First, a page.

Many users desire to run oclHashcat on dedicated Linux servers. This guide will walk you through the best known method for setting up a headless Linux server with AMD Radeon GPUs.
This guide is currently based on Ubuntu Server 12.04.4 LTS and AMD Catalyst 14.9
THIS GUIDE IS PROVIDED ``AS IS'' AND WITHOUT ANY EXPRESS OR IMPLIED WARRANTIES, INCLUDING, WITHOUT LIMITATION, THE IMPLIED WARRANTIES OF FITNESS FOR A PARTICULAR PURPOSE. WE WILL NOT ACCEPT ANY LIABILITY FOR ANY SECURITY RISKS YOU INTRODUCE TO YOUR ENVIRONMENT UPON FOLLOWING THIS GUIDE.
At a minimum, you should ensure that all commands are executed in a trusted – and preferably isolated – environment.
You might think that 12.04 is ancient. You may be inclined to install a more recent distribution, because “newer must be better.” Don't do it. Don't even think about doing it. Stick with the LTS release. You've been warned.
Download the server install CD from http://mirrors.kernel.org/ubuntu-releases/12.04/. The server install CD allows you to install Ubuntu permanently on a computer for use as a server. It will not install a graphical user interface.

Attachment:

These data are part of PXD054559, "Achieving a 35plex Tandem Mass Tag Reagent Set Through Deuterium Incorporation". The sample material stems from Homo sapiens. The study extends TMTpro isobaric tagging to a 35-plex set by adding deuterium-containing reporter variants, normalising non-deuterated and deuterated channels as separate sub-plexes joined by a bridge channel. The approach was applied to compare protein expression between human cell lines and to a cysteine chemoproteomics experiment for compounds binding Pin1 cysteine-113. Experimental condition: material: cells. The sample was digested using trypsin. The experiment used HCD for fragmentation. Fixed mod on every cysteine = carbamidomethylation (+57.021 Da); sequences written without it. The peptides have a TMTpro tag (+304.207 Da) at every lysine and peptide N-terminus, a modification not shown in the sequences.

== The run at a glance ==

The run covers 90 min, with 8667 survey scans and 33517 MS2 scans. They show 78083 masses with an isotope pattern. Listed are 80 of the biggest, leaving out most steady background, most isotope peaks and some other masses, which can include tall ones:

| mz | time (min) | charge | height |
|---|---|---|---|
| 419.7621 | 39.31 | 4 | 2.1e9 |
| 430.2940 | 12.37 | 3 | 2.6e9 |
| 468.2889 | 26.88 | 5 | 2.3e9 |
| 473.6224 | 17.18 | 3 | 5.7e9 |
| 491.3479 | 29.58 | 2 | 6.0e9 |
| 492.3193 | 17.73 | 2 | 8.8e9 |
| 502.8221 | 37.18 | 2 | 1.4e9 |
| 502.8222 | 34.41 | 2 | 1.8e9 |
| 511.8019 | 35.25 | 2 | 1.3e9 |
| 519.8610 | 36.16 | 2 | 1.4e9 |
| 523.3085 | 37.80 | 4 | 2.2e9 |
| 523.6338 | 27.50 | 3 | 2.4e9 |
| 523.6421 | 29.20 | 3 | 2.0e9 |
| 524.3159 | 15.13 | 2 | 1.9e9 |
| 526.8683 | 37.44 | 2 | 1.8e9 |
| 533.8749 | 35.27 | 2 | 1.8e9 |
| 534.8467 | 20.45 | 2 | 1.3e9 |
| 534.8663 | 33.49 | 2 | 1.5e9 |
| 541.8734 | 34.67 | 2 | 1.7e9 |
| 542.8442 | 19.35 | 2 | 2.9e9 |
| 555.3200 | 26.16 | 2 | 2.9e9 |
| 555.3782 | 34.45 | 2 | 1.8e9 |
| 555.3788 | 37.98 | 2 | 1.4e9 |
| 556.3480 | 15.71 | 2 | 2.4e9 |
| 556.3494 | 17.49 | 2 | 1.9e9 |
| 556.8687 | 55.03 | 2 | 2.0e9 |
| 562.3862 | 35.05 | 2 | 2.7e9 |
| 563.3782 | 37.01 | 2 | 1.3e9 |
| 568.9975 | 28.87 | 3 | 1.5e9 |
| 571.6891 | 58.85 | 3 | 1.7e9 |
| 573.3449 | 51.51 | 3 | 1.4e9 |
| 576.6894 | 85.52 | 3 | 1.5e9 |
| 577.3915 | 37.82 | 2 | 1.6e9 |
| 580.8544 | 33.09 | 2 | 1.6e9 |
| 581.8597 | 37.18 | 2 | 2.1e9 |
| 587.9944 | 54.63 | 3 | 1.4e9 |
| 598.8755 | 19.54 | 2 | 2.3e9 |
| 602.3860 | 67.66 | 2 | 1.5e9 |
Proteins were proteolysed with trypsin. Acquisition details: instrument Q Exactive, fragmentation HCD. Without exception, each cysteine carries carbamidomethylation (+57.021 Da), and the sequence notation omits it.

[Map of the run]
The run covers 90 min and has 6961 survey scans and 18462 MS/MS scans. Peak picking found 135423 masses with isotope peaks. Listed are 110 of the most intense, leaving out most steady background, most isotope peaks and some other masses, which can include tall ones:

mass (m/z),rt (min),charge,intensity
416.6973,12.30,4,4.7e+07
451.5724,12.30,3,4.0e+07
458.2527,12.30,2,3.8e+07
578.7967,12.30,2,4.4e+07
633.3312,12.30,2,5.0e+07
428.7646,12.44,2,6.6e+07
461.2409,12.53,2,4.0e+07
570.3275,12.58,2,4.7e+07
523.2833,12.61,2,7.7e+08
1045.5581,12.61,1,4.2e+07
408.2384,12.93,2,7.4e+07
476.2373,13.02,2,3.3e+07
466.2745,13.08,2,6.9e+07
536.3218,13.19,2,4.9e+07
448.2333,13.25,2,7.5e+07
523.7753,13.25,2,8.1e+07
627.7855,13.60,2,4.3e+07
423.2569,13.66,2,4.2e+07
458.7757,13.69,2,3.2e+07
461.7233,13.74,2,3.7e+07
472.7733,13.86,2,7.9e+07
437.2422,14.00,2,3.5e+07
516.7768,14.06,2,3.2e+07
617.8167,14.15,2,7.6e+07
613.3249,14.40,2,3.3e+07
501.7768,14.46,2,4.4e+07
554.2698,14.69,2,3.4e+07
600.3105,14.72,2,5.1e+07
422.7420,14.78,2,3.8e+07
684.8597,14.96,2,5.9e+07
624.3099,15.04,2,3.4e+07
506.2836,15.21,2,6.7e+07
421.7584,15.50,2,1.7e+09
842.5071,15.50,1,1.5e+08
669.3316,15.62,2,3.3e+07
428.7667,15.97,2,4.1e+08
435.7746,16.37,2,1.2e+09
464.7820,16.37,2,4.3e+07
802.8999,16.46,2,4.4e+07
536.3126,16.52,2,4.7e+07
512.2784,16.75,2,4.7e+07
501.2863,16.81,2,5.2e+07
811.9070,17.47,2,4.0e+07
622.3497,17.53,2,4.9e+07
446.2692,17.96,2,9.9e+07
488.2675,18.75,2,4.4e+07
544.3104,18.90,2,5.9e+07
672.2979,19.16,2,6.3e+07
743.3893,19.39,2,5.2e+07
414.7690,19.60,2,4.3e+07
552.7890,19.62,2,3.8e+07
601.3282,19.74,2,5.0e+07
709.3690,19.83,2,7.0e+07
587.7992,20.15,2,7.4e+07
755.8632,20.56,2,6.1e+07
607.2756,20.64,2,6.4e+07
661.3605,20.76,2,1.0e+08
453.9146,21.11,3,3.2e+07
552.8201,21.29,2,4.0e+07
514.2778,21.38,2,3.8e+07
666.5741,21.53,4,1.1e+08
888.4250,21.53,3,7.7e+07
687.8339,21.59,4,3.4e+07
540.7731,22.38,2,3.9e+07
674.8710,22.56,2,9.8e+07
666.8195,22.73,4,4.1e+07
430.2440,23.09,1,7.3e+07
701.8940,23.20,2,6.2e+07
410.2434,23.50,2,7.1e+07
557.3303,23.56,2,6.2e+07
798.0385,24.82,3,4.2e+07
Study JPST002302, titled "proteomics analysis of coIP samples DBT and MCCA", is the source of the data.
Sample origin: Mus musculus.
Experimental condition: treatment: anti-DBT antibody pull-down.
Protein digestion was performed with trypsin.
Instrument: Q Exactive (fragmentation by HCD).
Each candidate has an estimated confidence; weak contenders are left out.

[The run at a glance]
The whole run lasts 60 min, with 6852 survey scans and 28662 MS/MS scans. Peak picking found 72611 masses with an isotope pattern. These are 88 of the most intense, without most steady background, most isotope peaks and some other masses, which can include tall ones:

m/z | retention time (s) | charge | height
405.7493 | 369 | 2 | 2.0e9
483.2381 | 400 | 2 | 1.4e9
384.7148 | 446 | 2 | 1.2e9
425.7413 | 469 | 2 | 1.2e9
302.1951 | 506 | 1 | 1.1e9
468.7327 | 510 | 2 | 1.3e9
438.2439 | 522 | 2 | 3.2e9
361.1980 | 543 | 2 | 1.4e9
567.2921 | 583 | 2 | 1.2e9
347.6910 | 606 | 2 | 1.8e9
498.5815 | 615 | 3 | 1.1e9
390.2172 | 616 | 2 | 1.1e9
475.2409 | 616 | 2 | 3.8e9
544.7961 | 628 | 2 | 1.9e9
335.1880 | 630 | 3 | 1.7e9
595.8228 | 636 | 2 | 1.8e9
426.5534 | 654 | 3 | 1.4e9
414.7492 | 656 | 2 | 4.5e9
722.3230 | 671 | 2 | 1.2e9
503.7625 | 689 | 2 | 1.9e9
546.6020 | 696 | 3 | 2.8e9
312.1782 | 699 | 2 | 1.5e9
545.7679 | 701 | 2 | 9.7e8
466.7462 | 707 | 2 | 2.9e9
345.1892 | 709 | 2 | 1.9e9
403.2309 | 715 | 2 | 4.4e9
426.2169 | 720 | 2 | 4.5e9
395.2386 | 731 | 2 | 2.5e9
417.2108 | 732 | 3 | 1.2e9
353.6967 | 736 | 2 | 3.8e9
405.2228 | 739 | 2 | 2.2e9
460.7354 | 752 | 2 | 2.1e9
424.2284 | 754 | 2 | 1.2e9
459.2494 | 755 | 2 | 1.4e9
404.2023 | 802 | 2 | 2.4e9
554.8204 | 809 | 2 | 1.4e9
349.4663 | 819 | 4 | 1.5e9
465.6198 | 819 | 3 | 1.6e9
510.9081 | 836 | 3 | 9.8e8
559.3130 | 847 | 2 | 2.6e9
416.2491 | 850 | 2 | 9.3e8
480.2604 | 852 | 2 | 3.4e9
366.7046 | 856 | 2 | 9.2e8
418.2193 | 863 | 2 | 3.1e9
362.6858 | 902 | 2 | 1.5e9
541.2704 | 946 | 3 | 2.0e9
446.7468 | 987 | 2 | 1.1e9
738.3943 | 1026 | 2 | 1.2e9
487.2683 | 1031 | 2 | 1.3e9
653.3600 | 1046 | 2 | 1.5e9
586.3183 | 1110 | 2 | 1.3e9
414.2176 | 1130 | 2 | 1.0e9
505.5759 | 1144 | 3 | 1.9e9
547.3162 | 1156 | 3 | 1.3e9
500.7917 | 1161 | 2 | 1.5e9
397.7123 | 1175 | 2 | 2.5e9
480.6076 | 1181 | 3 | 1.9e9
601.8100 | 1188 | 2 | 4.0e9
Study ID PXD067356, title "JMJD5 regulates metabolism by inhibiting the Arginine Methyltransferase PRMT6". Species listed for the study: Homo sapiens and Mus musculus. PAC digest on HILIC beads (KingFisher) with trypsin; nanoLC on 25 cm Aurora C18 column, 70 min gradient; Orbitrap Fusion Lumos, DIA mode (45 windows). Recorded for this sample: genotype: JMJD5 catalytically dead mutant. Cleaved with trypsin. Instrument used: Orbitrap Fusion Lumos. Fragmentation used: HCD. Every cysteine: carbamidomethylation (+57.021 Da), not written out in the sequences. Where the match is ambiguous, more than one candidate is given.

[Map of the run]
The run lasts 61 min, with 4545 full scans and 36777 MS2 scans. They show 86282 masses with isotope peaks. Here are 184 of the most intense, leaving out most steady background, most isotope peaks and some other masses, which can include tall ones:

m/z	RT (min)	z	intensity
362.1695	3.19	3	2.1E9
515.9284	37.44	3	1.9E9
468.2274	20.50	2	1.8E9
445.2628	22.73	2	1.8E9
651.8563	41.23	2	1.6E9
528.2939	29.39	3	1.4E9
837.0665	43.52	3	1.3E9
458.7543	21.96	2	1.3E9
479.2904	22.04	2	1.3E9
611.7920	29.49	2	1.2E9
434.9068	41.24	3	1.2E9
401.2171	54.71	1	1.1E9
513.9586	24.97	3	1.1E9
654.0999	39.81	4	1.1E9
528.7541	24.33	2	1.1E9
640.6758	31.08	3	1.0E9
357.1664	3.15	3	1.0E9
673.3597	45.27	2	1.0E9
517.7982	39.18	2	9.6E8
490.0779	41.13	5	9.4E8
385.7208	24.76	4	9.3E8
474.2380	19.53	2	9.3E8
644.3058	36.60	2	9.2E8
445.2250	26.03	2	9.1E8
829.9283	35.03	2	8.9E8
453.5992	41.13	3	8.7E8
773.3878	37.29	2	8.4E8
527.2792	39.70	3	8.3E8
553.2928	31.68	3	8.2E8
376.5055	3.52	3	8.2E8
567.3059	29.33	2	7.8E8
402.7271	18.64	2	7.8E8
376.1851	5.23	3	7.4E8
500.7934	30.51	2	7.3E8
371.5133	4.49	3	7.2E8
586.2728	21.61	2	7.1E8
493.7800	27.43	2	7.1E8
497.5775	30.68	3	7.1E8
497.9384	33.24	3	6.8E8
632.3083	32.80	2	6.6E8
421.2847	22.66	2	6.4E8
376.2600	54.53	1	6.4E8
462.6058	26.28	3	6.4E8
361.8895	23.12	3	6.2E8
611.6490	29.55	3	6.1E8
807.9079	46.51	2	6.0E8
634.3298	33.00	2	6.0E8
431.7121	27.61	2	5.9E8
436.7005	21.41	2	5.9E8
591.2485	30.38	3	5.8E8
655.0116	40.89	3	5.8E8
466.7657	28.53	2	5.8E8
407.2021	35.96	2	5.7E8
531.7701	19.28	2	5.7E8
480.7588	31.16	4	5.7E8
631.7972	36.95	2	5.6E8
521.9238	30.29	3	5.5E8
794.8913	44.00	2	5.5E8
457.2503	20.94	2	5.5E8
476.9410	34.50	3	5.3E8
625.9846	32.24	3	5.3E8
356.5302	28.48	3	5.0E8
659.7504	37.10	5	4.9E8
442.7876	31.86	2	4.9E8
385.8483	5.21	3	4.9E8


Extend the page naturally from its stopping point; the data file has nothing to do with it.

If your server is 64-bit capable, it is highly recommended you download ubuntu-12.04.4-server-amd64.iso.
If you are forced to use a 32-bit system, download ubuntu-12.04.4-server-i386.iso.
If you need help burning these images to disk, see the CD Burning Guide.
The Ubuntu installer is extremely straight-forward – just follow the prompts as normal.
However, when you get to the Software Selection screen, make sure that only “OpenSSH Server” is selected. Do not select any additional software packages!
Immediately upon booting your new installation, you should ensure that all updates are installed. It is important to do this first since you will undoubtedly need to install a newer kernel, which will affect building the fglrx module.
64-bit users: it is highly recommended you disable multiarch support to ensure you have a pure 64-bit environment. It can save yourself a lot of headaches in the future! 32-bit libraries are a cancer… once one gets pulled in, more and more will get pulled in, until you are eventually running a 32-bit userspace with a 64-bit kernel!